I spent some time yesterday and today in an unsuccessful bid to find a spot with some cell service around Abol Bridge. I’m assuming my wife and my sister made it to Millinocket, ME, yesterday, but I have not been able to confirm their arrival. Our plan, discussed several days ago, was to meet this afternoon at the Katahdin Stream Campground. It will be totally amazing if, without communication, we all travel over 2,000-miles and meet up at a specific time at a place in northern Maine where none of us have been before. I also wanted to invite my sister to join me for today’s hike. It is only 10-miles to Katahdin Stream Campground over entirely flat terrain and I thought my sister might enjoy the walk (I know I would enjoy her company).
The Abol Bridge Campground is laid out along the banks of the West Branch Penobscot River and Mount Katahdin looked magnificent standing on the opposite shore in the morning light. The $25 campground fee includes an AYCE breakfast, so I took a shower, put on my semi-dry clothes, and returned the Northern Restaurant to fill up. After fortifying myself with plenty of pancakes, yogurt, and pastries, I returned to camp, packed my gear, waved goodbye to Brew, and headed down Golden Road.
After a short road walk, the A.T. turns left, enters Baxter State Park, and continues to follow the banks of the West Branch Penobscot River for the next three miles. Baxter State Park was a gift from Governor Percival P. Baxter who expressed the desire to keep the park “forever wild.” The park covers an area of almost 210,000 acres and inside the park, there is no electricity, running water, or paved roads. Although it is called a state park, it is administered by the Baxter State Park Authority and is not a part of Maine’s State Park System that is operated by the Maine Department of Conservation. In any event, it is a beautiful, wild, and very special place.
At a place called Pine Point, the A.T. turns north and continues for several miles along the banks of the Nesowadnehunk Stream. The A.T. Guide indicates that there are a couple of tributaries to this stream that need to be forded, but I could rock hop over each of them (although one of them was pretty scary). At one point, there was a big rock jutting out into the stream that provided an ideal vantage point for taking a picture of some violent rapids. Further up the trail, I passed side trails to views of Big Niagara Falls and Little Niagara Falls before the trail turned away from the banks of the river and returned to the woods.
There are many photo ops along this section of trail, but I had prearranged to meet my wife and sister at 2:00 pm so I kept moving along at a fairly rapid pace. Still, though, I couldn’t help but slow down occasionally to enjoy some of the beautiful scenery. On this section, the trail follows the shorelines of Daicey Pond and Grassy Pond with the massive Mount Katahdin occasionally dominating the background.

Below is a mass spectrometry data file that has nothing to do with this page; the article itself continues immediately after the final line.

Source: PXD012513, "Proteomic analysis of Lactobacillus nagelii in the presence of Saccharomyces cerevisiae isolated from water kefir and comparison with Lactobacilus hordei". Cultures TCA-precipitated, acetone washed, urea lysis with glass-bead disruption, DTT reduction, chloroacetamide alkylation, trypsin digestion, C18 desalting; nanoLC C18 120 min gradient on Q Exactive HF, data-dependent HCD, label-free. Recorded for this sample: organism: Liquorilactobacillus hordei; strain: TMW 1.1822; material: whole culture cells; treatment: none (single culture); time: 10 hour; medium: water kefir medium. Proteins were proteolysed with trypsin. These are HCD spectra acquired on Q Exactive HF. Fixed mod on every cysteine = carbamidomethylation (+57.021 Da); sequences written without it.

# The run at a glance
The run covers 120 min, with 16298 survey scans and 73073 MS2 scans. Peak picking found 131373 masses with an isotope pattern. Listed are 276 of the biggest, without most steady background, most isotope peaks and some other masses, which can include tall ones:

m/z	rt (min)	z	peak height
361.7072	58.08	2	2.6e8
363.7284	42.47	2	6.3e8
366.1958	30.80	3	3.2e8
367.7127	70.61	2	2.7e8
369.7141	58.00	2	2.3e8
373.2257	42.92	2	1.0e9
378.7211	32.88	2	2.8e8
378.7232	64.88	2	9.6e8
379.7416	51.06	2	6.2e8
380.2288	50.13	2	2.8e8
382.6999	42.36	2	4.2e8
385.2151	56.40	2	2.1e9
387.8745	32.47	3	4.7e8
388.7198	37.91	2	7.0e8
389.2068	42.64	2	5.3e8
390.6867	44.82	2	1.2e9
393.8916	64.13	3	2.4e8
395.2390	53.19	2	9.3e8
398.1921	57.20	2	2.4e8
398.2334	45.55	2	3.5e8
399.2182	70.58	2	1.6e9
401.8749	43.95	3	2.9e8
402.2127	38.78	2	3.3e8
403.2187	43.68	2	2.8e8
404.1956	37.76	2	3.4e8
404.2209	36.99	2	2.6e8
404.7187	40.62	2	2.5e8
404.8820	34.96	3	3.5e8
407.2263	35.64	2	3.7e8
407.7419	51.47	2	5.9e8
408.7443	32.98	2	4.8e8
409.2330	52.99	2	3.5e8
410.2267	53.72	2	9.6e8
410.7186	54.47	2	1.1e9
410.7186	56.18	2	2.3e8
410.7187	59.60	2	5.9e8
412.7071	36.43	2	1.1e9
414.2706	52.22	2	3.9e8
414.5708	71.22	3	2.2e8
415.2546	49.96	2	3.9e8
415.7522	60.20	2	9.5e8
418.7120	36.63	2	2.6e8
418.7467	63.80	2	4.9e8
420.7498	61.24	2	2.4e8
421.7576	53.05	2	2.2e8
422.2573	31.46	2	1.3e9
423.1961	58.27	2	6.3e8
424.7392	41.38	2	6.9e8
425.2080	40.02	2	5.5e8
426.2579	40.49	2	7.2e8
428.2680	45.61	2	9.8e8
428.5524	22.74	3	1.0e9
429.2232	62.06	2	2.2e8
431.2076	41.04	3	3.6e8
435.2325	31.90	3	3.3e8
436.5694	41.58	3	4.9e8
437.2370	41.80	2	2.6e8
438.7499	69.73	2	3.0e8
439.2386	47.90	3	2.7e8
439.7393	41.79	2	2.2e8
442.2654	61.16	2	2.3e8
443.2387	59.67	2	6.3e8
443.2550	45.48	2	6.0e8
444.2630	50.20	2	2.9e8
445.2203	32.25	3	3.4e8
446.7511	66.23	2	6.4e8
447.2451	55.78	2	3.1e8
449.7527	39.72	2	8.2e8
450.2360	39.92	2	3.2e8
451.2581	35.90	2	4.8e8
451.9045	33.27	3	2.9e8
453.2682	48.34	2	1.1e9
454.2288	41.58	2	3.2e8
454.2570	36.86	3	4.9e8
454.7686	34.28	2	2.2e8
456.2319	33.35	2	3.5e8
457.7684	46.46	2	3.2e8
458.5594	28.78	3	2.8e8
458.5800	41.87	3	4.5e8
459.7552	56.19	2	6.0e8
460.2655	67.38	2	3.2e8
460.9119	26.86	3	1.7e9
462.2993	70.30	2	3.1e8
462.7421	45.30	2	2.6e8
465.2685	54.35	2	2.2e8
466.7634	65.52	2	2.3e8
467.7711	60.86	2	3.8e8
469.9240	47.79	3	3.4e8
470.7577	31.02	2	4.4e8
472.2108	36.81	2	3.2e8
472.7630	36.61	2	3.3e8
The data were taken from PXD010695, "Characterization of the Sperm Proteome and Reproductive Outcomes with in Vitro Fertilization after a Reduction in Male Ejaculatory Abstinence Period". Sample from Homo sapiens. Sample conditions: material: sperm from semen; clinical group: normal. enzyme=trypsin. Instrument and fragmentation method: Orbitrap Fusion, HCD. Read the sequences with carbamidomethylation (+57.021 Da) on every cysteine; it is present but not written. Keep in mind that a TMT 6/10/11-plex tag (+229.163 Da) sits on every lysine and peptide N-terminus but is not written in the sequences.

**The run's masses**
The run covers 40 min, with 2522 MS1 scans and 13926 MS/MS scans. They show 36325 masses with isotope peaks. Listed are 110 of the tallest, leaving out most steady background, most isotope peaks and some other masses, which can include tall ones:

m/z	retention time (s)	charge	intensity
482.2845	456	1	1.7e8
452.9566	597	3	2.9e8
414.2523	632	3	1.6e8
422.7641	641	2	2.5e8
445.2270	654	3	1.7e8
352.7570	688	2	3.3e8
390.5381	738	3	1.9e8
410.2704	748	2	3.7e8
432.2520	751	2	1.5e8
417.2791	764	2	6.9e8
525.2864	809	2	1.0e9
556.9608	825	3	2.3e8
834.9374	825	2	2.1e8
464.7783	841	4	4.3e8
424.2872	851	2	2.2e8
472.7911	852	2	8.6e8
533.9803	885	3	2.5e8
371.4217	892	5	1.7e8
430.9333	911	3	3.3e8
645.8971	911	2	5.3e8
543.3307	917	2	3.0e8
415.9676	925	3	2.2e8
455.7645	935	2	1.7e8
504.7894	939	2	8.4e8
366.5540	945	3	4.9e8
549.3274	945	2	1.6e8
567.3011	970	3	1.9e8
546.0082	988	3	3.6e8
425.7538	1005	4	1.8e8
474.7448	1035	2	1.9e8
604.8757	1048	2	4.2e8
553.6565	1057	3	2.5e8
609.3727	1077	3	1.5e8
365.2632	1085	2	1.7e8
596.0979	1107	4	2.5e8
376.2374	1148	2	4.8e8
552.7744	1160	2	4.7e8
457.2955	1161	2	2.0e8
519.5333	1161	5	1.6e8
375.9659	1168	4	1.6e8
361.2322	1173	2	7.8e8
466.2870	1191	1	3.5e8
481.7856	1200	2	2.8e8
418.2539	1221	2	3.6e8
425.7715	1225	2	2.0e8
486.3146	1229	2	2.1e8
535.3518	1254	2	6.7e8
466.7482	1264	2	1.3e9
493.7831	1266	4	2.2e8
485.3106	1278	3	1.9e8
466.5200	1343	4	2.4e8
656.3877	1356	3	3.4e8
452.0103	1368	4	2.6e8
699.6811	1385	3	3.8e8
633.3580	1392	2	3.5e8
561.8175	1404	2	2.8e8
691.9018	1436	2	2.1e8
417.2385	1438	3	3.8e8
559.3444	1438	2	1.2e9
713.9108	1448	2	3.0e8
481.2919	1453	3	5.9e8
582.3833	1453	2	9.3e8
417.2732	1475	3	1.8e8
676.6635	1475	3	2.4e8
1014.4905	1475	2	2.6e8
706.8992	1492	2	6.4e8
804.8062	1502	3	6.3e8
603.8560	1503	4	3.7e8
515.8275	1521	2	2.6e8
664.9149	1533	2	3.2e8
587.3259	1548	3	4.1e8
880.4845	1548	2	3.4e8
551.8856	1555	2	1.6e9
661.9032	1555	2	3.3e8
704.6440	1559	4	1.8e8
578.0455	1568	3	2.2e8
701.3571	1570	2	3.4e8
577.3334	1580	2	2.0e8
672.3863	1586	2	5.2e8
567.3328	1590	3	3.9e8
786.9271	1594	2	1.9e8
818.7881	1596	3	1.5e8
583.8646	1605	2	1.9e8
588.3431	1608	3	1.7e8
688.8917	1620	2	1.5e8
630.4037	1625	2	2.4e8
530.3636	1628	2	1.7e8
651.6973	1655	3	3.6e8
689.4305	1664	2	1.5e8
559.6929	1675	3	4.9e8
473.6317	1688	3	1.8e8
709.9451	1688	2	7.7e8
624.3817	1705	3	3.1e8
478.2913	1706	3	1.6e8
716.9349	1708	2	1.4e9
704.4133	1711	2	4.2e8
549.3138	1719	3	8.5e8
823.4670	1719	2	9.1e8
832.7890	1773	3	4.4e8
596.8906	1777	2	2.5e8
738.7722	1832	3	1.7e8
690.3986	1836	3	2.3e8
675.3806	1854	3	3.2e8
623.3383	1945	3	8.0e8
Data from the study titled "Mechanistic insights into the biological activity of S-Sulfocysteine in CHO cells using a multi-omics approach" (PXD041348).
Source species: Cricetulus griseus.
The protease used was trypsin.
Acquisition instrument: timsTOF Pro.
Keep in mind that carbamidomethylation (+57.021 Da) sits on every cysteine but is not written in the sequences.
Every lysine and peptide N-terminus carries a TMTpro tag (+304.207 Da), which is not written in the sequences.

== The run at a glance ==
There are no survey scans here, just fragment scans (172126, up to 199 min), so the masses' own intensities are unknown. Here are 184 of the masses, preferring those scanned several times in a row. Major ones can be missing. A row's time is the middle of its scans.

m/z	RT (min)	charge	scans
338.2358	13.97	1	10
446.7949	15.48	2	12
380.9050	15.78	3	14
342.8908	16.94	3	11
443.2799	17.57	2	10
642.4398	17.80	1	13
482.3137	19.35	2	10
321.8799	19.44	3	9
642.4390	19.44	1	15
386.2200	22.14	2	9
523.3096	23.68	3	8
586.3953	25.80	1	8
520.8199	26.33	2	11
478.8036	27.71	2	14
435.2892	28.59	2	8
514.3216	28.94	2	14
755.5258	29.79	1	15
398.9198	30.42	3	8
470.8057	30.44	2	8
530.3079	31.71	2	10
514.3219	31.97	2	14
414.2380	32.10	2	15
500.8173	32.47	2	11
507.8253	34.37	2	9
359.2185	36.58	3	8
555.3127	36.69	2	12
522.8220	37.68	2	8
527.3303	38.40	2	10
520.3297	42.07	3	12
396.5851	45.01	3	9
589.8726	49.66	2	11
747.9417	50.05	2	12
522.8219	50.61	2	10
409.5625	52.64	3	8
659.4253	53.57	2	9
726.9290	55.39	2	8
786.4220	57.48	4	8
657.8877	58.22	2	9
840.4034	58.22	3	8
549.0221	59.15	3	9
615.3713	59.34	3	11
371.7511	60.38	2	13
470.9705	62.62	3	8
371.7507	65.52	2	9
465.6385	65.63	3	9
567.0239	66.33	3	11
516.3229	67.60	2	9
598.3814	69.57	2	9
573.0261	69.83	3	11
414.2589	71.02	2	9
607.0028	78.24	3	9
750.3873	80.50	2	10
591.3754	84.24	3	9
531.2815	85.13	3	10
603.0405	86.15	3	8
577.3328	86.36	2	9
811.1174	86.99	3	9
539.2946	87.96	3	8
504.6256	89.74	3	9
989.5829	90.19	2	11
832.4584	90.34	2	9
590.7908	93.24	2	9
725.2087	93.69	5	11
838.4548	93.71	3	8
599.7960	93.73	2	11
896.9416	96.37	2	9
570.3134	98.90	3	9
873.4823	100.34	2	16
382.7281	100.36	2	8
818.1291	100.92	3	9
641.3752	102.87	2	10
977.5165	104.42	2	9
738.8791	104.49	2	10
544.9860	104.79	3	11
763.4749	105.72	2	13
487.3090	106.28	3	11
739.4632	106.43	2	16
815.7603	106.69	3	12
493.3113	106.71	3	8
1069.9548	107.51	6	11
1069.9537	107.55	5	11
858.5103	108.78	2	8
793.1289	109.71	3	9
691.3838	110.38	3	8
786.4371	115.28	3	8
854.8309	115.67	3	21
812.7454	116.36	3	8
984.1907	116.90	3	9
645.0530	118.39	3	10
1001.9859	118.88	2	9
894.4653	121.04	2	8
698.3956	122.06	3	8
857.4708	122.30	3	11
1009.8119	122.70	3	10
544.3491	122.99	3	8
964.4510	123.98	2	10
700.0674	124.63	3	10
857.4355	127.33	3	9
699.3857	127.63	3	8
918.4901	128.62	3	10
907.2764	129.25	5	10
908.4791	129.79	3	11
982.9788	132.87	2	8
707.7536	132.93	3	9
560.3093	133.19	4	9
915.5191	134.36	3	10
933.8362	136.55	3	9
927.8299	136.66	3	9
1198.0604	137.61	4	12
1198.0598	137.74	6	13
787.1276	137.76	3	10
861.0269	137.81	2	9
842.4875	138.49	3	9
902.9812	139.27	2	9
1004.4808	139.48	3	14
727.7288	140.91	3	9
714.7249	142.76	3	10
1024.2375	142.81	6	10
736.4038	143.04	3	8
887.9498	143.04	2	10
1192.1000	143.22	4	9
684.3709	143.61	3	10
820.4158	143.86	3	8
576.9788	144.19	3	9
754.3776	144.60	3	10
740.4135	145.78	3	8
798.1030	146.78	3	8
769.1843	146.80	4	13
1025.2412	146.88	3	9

Just before 2:00 pm I arrived at the Katahdin Stream Campgrounds. After passing a camping area with cute miniature lean-tos for rent, I arrived at the campground parking lot which appeared to be filled to capacity. The was no sign of my wife or sister, so I followed the signs directing me to the ranger station. You are required to register in order to climb Mount Katahdin and I thought I would inquire about registering a day early. Inside the ranger station, there was a crowd of people standing in line to register so I stood on the sidelines observing the process. Most backpackers leave their backpacks at the station and climb with one of the many daypacks that are available at the station to borrow. Just as I was about to talk to the ranger, he received a call on the radio and told everyone that he had to leave to deal with an emergency.
While I was standing in the foyer outside of the ranger’s office, I looked out the window and to see my wife and sister! I rushed out of the ranger station and was standing on a berm when my wife saw me and started running towards me with her eyes twinkling and a big smile on her face. I swear that I could hear the ending of Tchaikovsky’s Romeo & Juliet Overture playing in the background when we finally locked in the embrace that I had been missing for six months. It felt so good to once again feel her arms around me. After giving my sister a big hug too, we climbed into the rental car and headed down the long dirt road to Millinocket, Maine.
In Millinocket, we are spending the next two nights in private rooms at the Appalachian Trail Lodge. After I enjoyed a wonderful hot shower at the lodge, we went out in search of food. Since it is Sunday, most of the places in this small town are closed so we drove around looking for an interesting place eat and finally settled on, of all places, a small Chinese restaurant. We had the restaurant to ourselves and the food was surprisingly delicious. Back at the lodge, I arranged for a shuttle to return me to the Katahdin Stream Campground in the morning. There is just one more challenge to overcome before my thru-hike is complete. Tomorrow I will climb Mount Katahdin.
Date: September 10, 2017
Starting Location: Abol Bridge Campground
Ending Location: Katahdin Stream Campground
AT Miles Today: 9.9
AT Miles To Date: 2,184.6